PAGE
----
# Red-shift question from another thread.

• Jufro
In summary, the conversation is about a question regarding the acceleration of a source based on its redshift. The individual is working through the equation and taking the derivative, but has encountered an issue with the sign of the result. They are asking for clarification and guidance on how to proceed.

## Homework Statement

This is not a HW questions but from another thread.

The statement I made was that if z increases for a source, then it is accelerating away. Or, it could that if z is constant then the sources moves with constant velocity away from an observer.

I just need to know where my logic is breaking down and what direction I can try to find the right answer.

## Homework Equations

I took the equation:
1+z = $\sqrt{\frac{1+v/c}{1-v/c}}$

## The Attempt at a Solution

So taking d/dt on both sides I end up with:

dz/dt = 1/2 $\frac{1+v/c}{1-v/c}-1/2$*$\frac{(1/c dv/dt)*(1-v/c)-(1/c dv/dt)*(1+v/c)}{(1-v/c)2}$

Re-writting this:

dz/dt= $\frac{-v* dv/dt}{c2*(z+1)*(1-v/c)2}$

Since the first term is negative (from the minus sign) and v is positive, then a positive dz/dt would require that dv/dt is negative or that the sources acceleration is radially inward when I had suspected outward.

This may be a result of me using the flat-spacetime (Minkowski metric) but I am not sure. Can anyone point me in the right direction.

Please and thank you.

Jufro said:

## Homework Statement

This is not a HW questions but from another thread.

The statement I made was that if z increases for a source, then it is accelerating away. Or, it could that if z is constant then the sources moves with constant velocity away from an observer.

I just need to know where my logic is breaking down and what direction I can try to find the right answer.

## Homework Equations

I took the equation:
$$1+z = \sqrt{\frac{1+v/c}{1-v/c}}$$

## The Attempt at a Solution

So taking d/dt on both sides I end up with:
$$\frac{dz}{dt} = \frac{1}{2} \left(\frac{1+v/c}{1-v/c}\right)^{-1/2} \frac{(1/c\ dv/dt)(1-v/c)-(1/c\ dv/dt)(1+v/c)}{(1-v/c)^2}.$$ Re-writing this:
$$\frac{dz}{dt}= \frac{-v\ dv/dt}{c^2(z+1)(1-v/c)^2}.$$ Since the first term is negative (from the minus sign) and v is positive, then a positive dz/dt would require that dv/dt is negative or that the sources acceleration is radially inward when I had suspected outward.

This may be a result of me using the flat-spacetime (Minkowski metric) but I am not sure. Can anyone point me in the right direction.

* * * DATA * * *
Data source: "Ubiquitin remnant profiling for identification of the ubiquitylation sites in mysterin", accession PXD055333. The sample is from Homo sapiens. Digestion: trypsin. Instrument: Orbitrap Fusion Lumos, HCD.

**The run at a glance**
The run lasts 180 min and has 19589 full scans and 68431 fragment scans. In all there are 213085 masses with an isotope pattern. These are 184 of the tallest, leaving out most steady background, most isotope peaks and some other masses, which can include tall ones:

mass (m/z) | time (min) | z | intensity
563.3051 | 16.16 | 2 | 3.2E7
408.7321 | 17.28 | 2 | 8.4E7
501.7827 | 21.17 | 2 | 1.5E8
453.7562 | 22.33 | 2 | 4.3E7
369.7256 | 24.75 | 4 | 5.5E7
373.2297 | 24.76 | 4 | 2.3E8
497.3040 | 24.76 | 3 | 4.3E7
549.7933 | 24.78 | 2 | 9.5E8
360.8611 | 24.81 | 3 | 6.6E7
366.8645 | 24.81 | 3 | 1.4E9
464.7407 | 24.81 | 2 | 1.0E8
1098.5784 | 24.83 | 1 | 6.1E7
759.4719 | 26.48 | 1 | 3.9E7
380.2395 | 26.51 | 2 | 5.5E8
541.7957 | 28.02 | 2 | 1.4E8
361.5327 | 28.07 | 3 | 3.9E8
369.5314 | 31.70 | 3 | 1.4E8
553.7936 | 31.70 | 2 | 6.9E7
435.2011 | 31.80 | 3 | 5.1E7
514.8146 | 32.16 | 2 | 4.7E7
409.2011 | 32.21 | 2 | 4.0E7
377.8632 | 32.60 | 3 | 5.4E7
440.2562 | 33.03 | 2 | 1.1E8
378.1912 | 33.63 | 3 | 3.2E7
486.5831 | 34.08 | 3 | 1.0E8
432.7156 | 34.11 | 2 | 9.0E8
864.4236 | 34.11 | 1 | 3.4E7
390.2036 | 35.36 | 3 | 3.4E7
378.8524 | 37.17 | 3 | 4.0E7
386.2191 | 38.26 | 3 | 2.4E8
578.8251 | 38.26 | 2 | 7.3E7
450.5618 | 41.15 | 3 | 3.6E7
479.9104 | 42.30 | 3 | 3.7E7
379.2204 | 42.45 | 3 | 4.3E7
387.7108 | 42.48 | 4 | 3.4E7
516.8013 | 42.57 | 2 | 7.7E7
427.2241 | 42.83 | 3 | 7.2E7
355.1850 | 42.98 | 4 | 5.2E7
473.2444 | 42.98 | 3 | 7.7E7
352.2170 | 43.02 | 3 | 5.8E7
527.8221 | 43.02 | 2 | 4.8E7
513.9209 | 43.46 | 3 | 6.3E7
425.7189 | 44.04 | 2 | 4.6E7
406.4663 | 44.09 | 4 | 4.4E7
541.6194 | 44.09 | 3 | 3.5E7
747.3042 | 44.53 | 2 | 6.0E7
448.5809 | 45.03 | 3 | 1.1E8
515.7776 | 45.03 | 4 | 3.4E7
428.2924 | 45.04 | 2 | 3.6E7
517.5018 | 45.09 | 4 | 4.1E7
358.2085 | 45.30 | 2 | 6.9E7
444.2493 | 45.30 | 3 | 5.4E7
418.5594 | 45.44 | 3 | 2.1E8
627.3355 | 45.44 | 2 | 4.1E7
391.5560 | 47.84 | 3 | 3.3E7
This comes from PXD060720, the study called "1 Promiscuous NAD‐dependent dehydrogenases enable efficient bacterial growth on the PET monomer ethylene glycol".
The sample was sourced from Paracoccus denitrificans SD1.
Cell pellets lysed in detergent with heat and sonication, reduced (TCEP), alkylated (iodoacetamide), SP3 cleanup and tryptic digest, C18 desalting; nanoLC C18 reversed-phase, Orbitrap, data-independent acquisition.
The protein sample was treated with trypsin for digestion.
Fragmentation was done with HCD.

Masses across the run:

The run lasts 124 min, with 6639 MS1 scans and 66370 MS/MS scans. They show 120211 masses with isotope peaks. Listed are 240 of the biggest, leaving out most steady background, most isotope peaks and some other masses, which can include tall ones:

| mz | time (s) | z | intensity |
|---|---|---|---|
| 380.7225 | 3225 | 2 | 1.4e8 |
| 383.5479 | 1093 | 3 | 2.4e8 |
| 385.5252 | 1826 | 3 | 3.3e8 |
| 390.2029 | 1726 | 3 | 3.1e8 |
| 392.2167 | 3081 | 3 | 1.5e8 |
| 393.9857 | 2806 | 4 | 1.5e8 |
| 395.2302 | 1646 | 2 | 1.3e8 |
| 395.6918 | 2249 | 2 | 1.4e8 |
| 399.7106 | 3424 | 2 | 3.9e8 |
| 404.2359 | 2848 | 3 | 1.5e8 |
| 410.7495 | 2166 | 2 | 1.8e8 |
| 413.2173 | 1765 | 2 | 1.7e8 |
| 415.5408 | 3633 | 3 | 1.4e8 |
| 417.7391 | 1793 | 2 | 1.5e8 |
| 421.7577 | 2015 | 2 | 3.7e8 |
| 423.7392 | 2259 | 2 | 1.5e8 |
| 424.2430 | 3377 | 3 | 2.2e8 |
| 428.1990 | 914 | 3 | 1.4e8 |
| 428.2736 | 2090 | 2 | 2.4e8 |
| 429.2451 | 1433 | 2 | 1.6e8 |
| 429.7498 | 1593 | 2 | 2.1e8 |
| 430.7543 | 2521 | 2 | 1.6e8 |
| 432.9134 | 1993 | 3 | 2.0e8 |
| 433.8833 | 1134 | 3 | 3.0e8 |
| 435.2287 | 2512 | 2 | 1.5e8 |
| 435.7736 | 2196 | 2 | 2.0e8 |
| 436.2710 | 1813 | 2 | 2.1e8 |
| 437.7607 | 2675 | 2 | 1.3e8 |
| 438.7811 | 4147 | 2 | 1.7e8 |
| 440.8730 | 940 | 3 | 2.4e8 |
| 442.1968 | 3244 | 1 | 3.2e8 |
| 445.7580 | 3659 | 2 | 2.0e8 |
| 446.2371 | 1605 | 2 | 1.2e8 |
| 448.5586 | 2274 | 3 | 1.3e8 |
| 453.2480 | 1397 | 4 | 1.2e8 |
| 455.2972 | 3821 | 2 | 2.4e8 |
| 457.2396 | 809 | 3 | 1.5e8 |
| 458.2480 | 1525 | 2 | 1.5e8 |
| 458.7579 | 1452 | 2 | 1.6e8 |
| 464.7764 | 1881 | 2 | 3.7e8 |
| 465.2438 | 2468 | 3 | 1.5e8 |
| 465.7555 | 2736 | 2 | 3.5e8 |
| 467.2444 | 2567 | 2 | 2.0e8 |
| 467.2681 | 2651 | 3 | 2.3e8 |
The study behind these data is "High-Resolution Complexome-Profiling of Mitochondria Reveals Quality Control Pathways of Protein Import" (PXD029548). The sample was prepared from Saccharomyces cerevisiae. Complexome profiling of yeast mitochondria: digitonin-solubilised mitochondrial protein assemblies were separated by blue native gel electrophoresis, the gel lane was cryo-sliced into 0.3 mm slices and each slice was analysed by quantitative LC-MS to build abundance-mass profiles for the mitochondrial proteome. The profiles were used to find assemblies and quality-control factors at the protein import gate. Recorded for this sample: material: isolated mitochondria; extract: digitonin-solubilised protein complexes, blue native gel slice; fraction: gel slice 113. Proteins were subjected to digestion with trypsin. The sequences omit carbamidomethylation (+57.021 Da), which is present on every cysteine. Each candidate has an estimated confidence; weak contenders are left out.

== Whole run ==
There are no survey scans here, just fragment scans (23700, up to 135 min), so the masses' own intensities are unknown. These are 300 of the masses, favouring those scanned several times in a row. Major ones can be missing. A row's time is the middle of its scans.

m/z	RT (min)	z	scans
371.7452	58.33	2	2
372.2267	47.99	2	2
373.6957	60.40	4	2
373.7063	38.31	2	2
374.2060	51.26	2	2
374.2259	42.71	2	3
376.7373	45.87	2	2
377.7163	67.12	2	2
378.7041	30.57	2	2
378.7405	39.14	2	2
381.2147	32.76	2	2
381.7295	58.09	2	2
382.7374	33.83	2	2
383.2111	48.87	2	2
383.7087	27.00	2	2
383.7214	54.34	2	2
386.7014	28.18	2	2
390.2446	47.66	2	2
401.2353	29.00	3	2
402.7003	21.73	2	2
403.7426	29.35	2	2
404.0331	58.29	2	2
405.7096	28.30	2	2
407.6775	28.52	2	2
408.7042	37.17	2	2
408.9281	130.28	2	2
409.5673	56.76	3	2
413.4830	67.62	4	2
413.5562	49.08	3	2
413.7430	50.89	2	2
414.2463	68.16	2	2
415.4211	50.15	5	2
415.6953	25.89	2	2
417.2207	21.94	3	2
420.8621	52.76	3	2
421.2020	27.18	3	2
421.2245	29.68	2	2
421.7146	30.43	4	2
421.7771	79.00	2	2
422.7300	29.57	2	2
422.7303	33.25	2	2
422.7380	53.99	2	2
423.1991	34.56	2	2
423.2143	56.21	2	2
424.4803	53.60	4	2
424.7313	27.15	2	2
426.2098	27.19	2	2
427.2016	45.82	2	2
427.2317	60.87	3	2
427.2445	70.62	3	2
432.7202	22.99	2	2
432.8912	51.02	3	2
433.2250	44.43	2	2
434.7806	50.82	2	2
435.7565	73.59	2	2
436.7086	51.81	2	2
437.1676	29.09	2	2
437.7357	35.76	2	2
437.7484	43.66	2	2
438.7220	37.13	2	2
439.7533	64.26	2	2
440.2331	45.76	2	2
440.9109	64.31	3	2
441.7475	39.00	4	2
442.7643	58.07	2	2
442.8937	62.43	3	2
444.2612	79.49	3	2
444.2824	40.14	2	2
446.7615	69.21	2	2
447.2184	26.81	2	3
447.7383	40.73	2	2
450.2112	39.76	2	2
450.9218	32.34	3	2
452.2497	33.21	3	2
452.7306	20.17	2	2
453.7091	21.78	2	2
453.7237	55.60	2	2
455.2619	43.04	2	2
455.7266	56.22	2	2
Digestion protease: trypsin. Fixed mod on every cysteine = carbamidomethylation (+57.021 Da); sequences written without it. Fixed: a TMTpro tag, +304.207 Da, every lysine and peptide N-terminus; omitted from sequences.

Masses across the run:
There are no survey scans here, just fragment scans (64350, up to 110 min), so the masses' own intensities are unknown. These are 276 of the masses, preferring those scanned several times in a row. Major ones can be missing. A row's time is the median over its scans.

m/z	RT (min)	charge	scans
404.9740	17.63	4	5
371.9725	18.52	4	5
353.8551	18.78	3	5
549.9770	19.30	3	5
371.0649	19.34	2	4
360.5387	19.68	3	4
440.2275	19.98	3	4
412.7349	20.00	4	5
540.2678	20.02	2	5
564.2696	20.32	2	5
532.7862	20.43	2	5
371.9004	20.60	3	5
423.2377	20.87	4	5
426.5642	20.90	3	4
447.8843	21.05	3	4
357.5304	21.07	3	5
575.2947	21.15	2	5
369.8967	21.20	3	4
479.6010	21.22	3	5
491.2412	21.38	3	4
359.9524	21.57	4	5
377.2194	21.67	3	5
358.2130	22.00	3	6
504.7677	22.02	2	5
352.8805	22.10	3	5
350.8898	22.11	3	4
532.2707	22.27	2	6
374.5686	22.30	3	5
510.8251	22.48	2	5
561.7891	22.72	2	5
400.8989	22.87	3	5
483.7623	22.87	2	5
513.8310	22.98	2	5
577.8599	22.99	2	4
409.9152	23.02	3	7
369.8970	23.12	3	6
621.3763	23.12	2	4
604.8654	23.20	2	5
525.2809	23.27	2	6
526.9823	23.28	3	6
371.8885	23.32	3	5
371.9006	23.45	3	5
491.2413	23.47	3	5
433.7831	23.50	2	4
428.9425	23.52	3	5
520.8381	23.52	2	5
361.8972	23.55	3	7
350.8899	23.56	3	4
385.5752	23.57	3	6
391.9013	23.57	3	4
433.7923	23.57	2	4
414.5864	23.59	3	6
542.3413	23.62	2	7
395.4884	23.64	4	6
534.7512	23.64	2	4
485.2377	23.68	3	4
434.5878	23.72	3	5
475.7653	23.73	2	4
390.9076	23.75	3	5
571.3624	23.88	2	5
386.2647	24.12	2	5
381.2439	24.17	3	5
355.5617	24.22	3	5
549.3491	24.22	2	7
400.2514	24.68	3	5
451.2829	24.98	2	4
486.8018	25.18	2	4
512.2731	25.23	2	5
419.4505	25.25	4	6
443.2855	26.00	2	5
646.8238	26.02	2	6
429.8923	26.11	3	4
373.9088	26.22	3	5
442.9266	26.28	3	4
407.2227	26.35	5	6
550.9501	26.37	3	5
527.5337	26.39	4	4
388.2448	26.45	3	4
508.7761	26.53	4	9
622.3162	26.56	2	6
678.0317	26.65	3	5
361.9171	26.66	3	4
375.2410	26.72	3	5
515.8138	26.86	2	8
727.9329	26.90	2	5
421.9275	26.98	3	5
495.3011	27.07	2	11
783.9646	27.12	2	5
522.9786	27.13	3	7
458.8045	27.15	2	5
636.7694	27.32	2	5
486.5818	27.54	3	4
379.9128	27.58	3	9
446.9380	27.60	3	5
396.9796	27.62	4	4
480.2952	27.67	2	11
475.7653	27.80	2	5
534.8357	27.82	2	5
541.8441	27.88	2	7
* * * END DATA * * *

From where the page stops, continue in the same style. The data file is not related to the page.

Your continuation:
Please and thank you.
You dropped a sign when you applied the quotient rule. The numerator should end up as a sum, not a difference.

Ah, I used the wrong derivative in the second half of my quotient rule. Thanks for that.

## What causes red-shift?

Red-shift is caused by the Doppler effect, which is the perceived change in frequency of a wave due to the relative motion between the source of the wave and the observer. In the case of red-shift, the source of the wave (usually a galaxy) is moving away from the observer, causing the wavelength of the light to stretch and appear more red.

## How is red-shift measured?

Red-shift is measured using spectroscopy, which involves splitting the light from an object into its component wavelengths. By analyzing the wavelengths of light emitted by a galaxy, scientists can determine how much the light has been stretched due to red-shift and calculate the object's velocity and distance from Earth.

## What is the significance of red-shift in astronomy?

Red-shift is a fundamental concept in astronomy and is used to measure the distance and speed of objects in the universe. It also provides evidence for the expansion of the universe and the Big Bang theory.

## Can red-shift be used to determine the age of the universe?

Yes, red-shift can be used to estimate the age of the universe. By measuring the red-shift of objects at different distances, scientists can calculate the rate at which the universe is expanding and estimate the age of the universe to be around 13.8 billion years.

## Are there different types of red-shift?

Yes, there are two types of red-shift: cosmological red-shift and gravitational red-shift. Cosmological red-shift is caused by the expansion of the universe, while gravitational red-shift is caused by the gravitational pull of massive objects, such as black holes.